the scene of the disordered senses (katconfessional) wrote in ed_ucate,
the scene of the disordered senses

Ethical/Legal Issues in Treating AN (Part I)

When Does the "Duty to Protect" Apply with a Client Who has Anorexia Nervosa?
James L. Werth, Jr., Kimberly S. Wright, Rita J. Archambault and Rebekah J. Bardash
The Counseling Psychologist 2003; 31; 427

The role of counseling psychologists has expanded from the historical
emphasis of providing services to individuals with primarily developmental
concerns, typically in university settings (Gelso & Fretz, 2001), to include
working with individuals who have serious illnesses with both mental health
and medical implications (Roth-Roemer, Kurpius, & Carmin, 1998). This
evolution has served to blur the distinction between some of the mental health
disciplines in clinical practice. For example, persons with eating disorders,
once considered clients to be helped by clinical psychologists or psychiatrists,
are now treated in a variety of settings and by a variety of clinicians
including counseling psychologists. The need for counseling psychologists
to be familiar with eating disorder treatment was highlighted in a recent issue
of The Counseling Psychologist (TCP). Kashubeck-West and Mintz (2001)
asserted that “a working knowledge of [eating disorders] is critical for all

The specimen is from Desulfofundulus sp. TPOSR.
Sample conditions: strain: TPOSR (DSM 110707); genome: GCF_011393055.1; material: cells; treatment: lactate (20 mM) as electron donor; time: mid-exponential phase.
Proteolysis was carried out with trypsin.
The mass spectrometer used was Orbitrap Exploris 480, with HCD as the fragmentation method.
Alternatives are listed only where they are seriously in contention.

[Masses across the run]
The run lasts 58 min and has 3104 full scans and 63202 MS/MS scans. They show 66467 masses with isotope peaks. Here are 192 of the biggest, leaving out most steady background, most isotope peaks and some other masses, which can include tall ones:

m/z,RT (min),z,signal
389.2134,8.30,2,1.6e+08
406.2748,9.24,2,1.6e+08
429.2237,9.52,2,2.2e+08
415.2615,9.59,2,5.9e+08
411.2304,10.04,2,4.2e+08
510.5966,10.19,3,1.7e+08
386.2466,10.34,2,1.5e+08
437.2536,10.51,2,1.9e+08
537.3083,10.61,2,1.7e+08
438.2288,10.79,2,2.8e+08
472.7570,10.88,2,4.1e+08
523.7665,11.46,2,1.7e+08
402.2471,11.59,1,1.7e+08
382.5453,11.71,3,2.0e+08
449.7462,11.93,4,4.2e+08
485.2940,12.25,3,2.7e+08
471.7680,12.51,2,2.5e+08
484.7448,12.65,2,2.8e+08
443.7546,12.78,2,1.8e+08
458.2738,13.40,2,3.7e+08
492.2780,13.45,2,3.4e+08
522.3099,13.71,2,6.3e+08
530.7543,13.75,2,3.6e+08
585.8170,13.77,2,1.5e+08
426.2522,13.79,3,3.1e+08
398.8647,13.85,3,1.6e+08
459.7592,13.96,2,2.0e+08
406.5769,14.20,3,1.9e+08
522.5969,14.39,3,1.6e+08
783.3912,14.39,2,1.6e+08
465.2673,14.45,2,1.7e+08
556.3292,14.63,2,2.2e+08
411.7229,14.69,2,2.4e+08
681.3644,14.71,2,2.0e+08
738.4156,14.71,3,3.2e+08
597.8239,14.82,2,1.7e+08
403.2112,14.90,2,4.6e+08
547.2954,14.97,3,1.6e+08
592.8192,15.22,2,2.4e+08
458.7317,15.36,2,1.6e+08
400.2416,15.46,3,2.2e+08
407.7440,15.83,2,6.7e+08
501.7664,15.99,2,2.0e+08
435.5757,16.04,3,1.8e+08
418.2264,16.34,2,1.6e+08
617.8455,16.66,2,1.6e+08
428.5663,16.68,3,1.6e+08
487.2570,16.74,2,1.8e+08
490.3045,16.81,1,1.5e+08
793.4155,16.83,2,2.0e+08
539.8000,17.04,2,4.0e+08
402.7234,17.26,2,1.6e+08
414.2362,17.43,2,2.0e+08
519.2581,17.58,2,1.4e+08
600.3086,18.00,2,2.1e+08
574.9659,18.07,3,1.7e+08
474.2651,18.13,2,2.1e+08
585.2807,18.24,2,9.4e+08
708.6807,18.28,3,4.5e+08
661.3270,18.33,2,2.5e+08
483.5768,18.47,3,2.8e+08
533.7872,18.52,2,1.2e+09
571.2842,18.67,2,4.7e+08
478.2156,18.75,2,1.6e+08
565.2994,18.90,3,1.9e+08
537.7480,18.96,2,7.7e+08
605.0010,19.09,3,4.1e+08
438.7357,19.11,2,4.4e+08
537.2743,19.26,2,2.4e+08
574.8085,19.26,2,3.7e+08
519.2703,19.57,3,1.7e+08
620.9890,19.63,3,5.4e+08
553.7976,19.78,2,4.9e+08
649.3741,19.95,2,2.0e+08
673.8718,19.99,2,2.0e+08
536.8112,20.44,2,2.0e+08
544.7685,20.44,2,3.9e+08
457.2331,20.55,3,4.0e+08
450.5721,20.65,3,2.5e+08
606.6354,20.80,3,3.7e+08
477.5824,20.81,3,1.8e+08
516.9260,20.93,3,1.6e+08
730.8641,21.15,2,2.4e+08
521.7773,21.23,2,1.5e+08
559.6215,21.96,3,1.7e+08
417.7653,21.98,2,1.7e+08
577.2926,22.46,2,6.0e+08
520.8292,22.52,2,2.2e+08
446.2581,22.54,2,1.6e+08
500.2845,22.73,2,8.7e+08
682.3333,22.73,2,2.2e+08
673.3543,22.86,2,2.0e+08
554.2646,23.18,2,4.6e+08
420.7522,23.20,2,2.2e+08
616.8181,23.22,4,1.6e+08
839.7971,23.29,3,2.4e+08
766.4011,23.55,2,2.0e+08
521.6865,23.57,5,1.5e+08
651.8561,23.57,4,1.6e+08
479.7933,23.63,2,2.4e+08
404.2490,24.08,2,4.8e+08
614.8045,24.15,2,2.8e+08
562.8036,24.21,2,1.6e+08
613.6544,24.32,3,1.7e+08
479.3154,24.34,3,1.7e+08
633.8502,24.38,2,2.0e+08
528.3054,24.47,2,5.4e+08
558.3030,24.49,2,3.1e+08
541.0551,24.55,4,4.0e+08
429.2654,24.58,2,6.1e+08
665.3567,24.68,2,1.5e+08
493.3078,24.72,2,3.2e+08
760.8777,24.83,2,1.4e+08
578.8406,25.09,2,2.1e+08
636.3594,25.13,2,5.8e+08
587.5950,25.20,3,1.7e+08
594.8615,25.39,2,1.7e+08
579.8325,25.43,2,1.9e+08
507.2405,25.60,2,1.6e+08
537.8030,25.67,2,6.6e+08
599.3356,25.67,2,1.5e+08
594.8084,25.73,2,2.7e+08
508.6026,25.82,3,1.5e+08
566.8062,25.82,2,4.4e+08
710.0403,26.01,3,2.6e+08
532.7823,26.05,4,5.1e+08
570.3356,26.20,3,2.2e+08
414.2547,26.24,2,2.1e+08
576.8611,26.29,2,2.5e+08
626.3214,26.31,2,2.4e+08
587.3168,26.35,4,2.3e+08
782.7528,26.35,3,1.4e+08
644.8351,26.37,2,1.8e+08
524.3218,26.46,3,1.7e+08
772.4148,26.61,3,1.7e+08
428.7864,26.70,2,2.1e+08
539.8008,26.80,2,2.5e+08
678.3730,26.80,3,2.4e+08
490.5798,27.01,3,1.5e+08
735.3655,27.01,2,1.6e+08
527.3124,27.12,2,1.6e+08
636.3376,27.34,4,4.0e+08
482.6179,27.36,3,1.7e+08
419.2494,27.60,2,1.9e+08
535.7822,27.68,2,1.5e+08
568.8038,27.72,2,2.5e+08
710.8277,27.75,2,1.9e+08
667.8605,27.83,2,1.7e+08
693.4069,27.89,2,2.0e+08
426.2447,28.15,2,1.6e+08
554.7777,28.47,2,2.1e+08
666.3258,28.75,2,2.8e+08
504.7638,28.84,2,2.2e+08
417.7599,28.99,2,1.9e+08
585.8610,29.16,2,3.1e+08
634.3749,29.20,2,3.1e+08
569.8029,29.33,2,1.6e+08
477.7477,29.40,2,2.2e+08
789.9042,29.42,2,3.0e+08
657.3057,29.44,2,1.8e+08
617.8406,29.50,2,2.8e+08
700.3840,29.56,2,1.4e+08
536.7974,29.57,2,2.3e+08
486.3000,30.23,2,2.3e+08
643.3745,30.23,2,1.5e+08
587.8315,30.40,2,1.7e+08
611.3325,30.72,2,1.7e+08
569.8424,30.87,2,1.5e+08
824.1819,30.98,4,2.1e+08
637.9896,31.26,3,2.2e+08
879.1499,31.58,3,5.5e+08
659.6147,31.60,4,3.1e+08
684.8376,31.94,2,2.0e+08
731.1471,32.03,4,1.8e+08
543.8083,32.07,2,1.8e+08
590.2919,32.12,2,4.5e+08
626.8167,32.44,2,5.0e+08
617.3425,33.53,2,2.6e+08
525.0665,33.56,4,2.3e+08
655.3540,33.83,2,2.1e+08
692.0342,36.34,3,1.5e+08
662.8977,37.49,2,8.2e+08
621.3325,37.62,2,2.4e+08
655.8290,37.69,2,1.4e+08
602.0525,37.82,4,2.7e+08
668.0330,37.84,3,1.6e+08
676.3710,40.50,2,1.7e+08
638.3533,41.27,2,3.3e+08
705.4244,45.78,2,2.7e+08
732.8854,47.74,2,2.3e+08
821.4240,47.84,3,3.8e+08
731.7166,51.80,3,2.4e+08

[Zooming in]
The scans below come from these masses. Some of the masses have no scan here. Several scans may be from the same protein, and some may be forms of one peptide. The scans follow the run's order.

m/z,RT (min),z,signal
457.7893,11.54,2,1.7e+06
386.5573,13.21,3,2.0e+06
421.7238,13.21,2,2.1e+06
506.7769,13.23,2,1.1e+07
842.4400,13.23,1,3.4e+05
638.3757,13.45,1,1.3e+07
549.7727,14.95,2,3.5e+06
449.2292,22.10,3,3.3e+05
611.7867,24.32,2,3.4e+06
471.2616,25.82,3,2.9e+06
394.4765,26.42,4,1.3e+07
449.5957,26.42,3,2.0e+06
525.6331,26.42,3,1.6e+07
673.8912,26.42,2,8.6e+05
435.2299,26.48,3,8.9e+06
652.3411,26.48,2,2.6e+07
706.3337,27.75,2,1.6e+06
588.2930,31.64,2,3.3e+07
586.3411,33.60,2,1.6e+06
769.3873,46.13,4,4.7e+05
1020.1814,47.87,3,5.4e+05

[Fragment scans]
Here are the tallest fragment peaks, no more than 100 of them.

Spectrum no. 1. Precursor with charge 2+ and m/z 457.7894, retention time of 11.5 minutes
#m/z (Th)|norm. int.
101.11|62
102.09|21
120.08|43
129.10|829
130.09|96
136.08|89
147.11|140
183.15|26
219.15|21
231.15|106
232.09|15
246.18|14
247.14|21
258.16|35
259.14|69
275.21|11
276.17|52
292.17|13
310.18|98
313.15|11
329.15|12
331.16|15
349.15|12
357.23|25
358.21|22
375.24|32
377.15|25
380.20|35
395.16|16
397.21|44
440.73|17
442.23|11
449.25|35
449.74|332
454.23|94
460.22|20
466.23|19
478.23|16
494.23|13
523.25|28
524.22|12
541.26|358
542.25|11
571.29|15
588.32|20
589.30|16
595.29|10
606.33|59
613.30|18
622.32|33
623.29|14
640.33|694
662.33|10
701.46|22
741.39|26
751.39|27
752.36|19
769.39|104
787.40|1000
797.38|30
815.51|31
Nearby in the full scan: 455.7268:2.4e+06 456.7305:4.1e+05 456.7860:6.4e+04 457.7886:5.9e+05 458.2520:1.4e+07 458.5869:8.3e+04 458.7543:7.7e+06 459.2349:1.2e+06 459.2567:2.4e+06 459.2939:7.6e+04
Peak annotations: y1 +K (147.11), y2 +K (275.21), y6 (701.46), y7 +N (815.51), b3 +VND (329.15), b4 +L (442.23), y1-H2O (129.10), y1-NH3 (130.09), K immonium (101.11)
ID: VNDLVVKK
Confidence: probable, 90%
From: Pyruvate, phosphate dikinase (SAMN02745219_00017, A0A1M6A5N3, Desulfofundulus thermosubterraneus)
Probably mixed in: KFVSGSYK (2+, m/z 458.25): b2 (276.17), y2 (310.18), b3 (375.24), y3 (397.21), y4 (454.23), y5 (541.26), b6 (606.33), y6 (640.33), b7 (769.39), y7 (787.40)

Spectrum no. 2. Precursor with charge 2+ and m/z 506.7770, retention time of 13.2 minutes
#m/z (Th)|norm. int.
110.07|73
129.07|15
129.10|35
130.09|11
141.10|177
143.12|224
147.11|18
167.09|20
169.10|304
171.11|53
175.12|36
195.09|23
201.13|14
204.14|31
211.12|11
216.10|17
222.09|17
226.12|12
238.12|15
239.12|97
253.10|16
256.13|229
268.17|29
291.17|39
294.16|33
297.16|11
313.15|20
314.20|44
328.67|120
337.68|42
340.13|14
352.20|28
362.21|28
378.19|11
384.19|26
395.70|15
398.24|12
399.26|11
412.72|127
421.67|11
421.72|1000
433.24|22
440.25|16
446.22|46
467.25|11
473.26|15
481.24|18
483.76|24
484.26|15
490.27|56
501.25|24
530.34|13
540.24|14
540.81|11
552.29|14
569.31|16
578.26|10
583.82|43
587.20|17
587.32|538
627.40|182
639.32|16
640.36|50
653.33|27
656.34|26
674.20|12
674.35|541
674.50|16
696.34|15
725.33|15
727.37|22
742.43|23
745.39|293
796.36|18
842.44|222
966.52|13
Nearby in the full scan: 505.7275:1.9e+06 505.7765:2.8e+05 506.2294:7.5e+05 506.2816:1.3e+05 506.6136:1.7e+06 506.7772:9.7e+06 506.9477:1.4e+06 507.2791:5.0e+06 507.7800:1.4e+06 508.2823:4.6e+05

counseling psychologists working in applied settings including, but not limited
to, college counseling centers, private practices, and community agencies”
(p. 627).

Persons with eating disorders are challenging to treat, even for seasoned
clinicians, and this TCP major contribution was a welcome addition to the literature
that addressed many aspects of this area of practice. However, some
clinicians may be reluctant to work with clients with eating disorders, either
because they can be difficult to treat or because counselors do not feel sufficiently
trained. A survey of therapists in Florida revealed that one third did
not want to treat clients with eating disorders, primarily because they felt
frustrated and had minimal empathy for these individuals (Burket &
Schramm, 1995). An earlier study of Canadian psychiatric training centers
found that 88% of the students believed that they had been inadequately
trained to treat persons with eating disorders (Ghadirian & Leichner, 1990).
The inclusion of articles about eating disorders in the mainstream literature
means that more practitioners, when faced with clients who have eating disorders,
will have access to information without having to seek it in specialty
journals (Hotelling, 2001). With more information, training, and guidance,
perhaps clinicians will feel more prepared to provide treatment to these clients,
whose conditions can leave them so significantly impaired.

While the literature abounds with protocols that will assist the counselor
in case conceptualization and treatment (see Stein et al., 2001), a minimally
addressed issue is the ethical and legal quagmire that ensues as the health of
clients with eating disorders, particularly those with anorexia nervosa,
declines. For the therapist, the task is to balance the therapeutic needs of these
clients, particularly autonomy, with concerns about the person’s health.
Allowing clients to make their own decisions about treatment and recovery
may facilitate the therapeutic relationship but may increase the risk of medical